Brighton Festival 2016
Laura Cartledge takes a closer look at Brighton Festival’s 50th outing.
Brighton Festival’s 50th year looks set to be as intriguing and eclectic as the city it entertains.
So it seems fitting that the 2016 offering will see it come home, at least in terms of theme.
Speaking at the launch event, which gave an insight into what to expect between May 7 and 29, chief executive Andrew Comben revealed: “It is a rich opportunity to celebrate the city’s sense of occasion.”
As well as promoting home grown talent, there will be cultural offerings from the world over, which combines to create a programme that looks set to continue in the ‘trailblazing tradition’ it has become renowned for.
There’s no doubt then that experimental artist and musician Laurie Anderson makes a fitting guest director.
“Laurie is well-known and well-loved by the city,” says Andrew, “and has been experimenting, creating and challenging audiences all over the world for almost as long as Brighton Festival has existed.”
Laurie, speaking via video, was clearly looking forward to it all.
“Brighton Festival is so big and sprawling and exciting and there’s so many different things going on – it really has a kind of celebratory, crazy, art party feel to it,” she enthuses. “It’s a free for all.”
Laurie’s own events include the screening of her acclaimed new film Heart of a Dog and the UK premiere of her Music for Dogs, a concert specially designed for the canine ear, of the latter, she admits: “I’m intrigued who is going to turn up.”
With 150 events in 40 venues across the city, there’s certainly something for everyone.
The festival’s exclusive performances include ‘folktronica’ pioneer Beth Orton, choreographer and dancer Akram Khan’s new full-length production Until The Lions; and the world premiere of a global collaborative work by Turner Prize-winning British artist Gillian Wearing.
On the list are 20 commissions by the festival, which Andrew confesses he is ‘particularly proud of’.
Many of the new works pay tribute to the seaside city and showcase the talents of locals, such as Brighton: Symphony of a City by Ed Hughes and filmmaker Lizzie Thynne.
Charles Linehan, described by The Guardian as ‘one of our classiest choreographers’ will be presenting a double bill of performances, while comedy company Spymonkey and award-winning playwright/performer Tim Crouch are teaming up to mark 400 years since William Shakespeare’s death by re-enacting every onstage death he penned.
Elsewhere the music offering ranges from Laura Mvula, ‘one of the most distinctive musical talents to come out of the UK’, performing at the Theatre Royal, to DJs Graeme Park and Mike Pikering giving club and house classics an orchestral twist at Brighton Dome.
As ever community participation is also a key focus of the events with plenty of opportunities for people to get involved.
A Weekend Without Walls is a great example as it presents ‘two jam-packed days of free family entertainment’ at Easthill and East Brighton parks.
Here there will be a chance to blast off with the Urban Astronaut, help a lost horse find its missing carousel and dust off those leg-warmers for Miss High Leg Kick’s Audition Project.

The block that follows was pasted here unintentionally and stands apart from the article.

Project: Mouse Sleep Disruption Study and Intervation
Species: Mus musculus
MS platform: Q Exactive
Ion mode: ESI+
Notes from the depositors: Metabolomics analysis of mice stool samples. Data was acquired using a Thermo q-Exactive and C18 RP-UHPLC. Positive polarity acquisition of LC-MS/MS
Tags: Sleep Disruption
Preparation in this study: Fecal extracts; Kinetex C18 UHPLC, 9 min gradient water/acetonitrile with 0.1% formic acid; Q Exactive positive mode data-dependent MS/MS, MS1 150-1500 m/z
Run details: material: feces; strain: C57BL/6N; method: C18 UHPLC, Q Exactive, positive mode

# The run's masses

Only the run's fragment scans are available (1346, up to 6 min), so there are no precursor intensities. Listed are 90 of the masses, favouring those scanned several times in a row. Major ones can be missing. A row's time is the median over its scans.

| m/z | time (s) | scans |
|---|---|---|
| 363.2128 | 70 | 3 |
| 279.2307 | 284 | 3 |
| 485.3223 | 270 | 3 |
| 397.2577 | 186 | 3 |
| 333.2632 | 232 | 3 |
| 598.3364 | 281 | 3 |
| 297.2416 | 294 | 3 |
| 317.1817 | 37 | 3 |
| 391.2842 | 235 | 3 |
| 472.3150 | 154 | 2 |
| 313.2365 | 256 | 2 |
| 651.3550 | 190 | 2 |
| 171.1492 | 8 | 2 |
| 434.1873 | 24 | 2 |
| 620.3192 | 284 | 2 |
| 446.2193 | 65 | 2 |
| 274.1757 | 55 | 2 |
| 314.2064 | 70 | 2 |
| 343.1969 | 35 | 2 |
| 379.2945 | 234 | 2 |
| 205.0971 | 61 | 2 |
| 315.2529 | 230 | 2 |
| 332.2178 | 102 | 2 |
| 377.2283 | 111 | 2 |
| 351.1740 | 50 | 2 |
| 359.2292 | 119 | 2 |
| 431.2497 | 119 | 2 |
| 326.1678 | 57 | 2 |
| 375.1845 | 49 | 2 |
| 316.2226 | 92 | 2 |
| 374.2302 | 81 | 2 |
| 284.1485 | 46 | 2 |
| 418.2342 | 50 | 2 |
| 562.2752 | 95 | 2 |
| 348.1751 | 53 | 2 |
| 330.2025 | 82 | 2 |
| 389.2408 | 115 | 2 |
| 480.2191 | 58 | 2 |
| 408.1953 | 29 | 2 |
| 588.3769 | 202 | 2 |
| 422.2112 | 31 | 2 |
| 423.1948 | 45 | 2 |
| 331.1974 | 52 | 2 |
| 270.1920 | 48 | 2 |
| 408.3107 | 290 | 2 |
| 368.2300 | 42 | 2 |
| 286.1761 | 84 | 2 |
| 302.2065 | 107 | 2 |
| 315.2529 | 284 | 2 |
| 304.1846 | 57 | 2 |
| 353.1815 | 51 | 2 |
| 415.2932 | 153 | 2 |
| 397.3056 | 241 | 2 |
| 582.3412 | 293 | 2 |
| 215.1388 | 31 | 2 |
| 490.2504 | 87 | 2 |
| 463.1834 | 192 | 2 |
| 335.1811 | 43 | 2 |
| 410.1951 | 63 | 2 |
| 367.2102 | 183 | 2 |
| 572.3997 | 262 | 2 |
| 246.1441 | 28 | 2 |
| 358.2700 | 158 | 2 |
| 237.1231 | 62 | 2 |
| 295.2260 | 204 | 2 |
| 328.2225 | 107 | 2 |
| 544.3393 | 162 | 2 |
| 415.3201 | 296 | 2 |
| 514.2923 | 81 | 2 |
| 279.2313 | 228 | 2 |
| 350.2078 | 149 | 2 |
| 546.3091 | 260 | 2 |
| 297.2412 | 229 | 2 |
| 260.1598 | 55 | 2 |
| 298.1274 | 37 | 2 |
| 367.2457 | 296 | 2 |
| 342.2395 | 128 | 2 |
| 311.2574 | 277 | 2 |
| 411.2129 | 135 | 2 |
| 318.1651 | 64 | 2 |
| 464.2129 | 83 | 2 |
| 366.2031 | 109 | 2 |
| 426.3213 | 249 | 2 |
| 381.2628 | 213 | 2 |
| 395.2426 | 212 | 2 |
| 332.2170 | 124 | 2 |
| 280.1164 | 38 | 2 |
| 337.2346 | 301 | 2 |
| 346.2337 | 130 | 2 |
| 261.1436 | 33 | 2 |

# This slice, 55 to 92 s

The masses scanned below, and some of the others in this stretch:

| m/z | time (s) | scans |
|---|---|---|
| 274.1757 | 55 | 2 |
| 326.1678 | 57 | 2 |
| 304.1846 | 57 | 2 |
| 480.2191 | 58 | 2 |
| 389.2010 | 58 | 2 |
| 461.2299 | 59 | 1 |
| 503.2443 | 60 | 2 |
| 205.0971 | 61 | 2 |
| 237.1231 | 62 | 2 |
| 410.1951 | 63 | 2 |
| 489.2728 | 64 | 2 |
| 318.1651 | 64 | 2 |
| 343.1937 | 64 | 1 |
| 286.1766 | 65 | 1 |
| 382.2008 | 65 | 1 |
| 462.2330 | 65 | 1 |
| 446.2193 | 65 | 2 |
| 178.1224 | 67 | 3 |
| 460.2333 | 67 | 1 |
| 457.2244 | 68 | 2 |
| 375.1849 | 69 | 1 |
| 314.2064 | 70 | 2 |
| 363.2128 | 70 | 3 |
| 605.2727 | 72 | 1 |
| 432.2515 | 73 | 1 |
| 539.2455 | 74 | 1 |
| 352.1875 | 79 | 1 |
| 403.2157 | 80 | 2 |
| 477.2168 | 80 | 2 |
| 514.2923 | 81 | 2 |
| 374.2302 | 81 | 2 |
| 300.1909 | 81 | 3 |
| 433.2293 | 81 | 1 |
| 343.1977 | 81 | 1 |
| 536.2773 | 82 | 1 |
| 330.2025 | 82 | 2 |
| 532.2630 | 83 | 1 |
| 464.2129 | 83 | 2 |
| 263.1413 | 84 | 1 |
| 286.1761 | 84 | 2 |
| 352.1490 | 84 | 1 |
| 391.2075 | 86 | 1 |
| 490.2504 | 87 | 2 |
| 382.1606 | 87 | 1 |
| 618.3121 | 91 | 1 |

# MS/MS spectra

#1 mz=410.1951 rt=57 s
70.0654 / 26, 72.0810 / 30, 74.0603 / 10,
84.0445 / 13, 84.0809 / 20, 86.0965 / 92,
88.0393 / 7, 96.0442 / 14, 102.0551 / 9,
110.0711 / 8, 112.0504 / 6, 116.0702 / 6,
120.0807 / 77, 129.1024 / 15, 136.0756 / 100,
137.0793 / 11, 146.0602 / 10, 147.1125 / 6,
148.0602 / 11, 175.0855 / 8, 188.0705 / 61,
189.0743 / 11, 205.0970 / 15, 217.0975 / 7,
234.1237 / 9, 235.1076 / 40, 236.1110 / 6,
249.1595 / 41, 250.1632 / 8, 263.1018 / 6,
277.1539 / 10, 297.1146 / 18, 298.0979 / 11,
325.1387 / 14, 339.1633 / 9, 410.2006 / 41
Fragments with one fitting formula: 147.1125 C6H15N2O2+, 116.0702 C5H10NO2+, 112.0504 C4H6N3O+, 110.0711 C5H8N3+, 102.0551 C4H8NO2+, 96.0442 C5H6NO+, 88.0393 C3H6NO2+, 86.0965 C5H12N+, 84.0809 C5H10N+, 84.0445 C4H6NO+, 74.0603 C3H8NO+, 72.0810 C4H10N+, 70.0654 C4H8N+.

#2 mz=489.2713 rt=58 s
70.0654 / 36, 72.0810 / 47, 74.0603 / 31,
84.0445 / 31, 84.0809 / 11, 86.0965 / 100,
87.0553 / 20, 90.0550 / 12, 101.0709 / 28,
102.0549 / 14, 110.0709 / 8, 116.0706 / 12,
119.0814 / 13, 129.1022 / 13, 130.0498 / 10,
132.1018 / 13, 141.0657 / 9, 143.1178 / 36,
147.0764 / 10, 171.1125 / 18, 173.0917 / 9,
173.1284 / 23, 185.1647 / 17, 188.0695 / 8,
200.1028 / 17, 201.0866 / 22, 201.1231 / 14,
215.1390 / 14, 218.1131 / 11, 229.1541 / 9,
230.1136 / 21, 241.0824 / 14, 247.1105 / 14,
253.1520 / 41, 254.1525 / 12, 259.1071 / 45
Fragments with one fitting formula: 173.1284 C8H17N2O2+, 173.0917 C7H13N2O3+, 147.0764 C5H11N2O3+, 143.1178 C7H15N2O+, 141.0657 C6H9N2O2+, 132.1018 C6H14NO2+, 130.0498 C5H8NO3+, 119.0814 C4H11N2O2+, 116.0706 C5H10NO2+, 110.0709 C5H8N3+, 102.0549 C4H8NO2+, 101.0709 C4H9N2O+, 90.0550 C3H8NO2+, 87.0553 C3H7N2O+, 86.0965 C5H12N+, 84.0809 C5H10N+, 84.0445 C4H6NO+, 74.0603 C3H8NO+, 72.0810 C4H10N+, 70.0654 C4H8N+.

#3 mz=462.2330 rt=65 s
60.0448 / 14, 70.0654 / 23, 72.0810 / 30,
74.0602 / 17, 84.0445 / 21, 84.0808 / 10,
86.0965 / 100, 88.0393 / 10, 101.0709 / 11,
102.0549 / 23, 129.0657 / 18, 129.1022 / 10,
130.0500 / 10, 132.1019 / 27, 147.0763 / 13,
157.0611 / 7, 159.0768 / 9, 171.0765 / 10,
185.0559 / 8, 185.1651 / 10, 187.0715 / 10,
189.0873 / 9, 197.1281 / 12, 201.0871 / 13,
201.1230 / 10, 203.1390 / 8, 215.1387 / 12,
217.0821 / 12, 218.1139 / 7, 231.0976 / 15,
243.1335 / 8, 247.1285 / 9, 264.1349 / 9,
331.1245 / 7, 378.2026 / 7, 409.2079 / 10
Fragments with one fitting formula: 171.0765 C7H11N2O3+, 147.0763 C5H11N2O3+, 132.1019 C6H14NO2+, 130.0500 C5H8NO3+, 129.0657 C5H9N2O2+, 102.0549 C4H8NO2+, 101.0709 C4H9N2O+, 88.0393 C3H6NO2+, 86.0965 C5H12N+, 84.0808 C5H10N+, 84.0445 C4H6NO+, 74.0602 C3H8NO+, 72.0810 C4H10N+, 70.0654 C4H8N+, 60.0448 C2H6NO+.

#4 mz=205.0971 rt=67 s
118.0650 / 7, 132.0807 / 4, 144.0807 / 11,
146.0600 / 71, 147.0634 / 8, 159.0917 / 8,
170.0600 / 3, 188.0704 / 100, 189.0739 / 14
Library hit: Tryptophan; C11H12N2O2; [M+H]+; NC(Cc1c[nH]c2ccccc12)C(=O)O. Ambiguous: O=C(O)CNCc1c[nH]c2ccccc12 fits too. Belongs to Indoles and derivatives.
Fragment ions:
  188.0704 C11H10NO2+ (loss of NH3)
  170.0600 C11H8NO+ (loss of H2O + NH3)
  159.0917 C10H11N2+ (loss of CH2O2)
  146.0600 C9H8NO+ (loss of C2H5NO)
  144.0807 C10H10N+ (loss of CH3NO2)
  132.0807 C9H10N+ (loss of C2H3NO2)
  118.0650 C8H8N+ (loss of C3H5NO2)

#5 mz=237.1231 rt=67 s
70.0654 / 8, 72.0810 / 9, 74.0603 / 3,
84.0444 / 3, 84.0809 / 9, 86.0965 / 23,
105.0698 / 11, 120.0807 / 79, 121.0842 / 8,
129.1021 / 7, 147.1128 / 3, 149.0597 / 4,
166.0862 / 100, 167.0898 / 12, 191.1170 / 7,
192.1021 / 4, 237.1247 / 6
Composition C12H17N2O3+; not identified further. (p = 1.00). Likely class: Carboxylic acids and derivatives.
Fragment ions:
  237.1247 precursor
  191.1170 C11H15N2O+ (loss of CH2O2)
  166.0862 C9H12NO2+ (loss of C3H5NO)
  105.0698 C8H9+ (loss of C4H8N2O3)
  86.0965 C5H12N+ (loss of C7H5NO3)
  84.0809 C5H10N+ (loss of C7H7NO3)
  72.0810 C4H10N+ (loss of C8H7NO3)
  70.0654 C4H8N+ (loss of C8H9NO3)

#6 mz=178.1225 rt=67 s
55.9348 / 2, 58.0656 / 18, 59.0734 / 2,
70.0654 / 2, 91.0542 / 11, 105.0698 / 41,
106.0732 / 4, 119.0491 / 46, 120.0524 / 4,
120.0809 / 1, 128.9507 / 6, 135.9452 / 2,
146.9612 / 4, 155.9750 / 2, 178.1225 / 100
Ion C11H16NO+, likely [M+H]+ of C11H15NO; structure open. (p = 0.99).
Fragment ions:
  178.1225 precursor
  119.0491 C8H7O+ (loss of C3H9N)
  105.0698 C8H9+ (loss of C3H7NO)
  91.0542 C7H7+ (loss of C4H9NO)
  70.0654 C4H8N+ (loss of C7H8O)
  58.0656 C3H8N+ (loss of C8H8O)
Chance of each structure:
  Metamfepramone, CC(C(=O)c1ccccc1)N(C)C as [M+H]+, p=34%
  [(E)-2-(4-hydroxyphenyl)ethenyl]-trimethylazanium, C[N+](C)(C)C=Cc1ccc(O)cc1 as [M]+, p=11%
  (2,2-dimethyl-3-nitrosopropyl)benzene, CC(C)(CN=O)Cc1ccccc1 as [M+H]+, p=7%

Of course the proceedings all begin with the Children’s Parade which sees 5,000 participants from more than 80 schools and community organisations turn the streets into a party.
The theme will be ‘Brighton Celebrates’ and takes inspiration from the people, places, ideas and innovations that shape the city’s unique character – which seems an apt place for them to start and this to end.
Laura’s pick of the programme
Neil Bartlett, whose play Stella has its world premiere at the festival, believes a good festival ‘should be frustrating because you can’t see everything’.
His work, which will take to the Theatre Royal on the last weekend, is one I don’t want to miss.
Stella takes a topical look at the home theme by sharing the story of Ernest, an infamous Victorian cross-dresser.
Neil explains the concept behind it is that ‘the only real home that any of us have is our body’ and that his play focuses on ‘what it really means to be able to say your body is your home’.
May 27 and 28, Theatre Royal Brighton, 8pm.
Tribute to the Bard
Marc Rees will be marking the anniversary for the Bard’s death with Digging for Shakespeare.
The piece is inspired by James Orchard Halliwell-Phillipps – a 19th century joker and world renowned scholar – who lived in a series of conjoining sheds with a hoard of Shakespearean rarities.
Taking place through Roedale Allotments, close to the site of this eccentric’s former home, the piece is described as a trail and quest.
The audience will explore the allotments and visit 12 sheds, each representing a month of the year, where they’ll meet knitted characters.
“It will end with a surreal procession, a cup of tea because that is important, and a seed swap,” reveals Marc.
Meeting point: Old Steine bus stop S. May 7, 8, 14, 15, 21 and 22 at 10.30am and 2.30pm.
Letterpress by the Sea, combines a lot of things I am passionate about. The first, as the name suggests, is the printed word and the second is the great outdoors.
A pop-up press is going to take to Hove Lawns packed with artists, designers and printers, to give visitors a chance to watch, learn and play.
As well as being able to have a go on one of the presses you can select an artist’s print to take home and treasure.
Hove Lawns, May 28 and 29
For the full Brighton Festival programme, visit brightonfestival.org
April 1, 2016 Culture and Events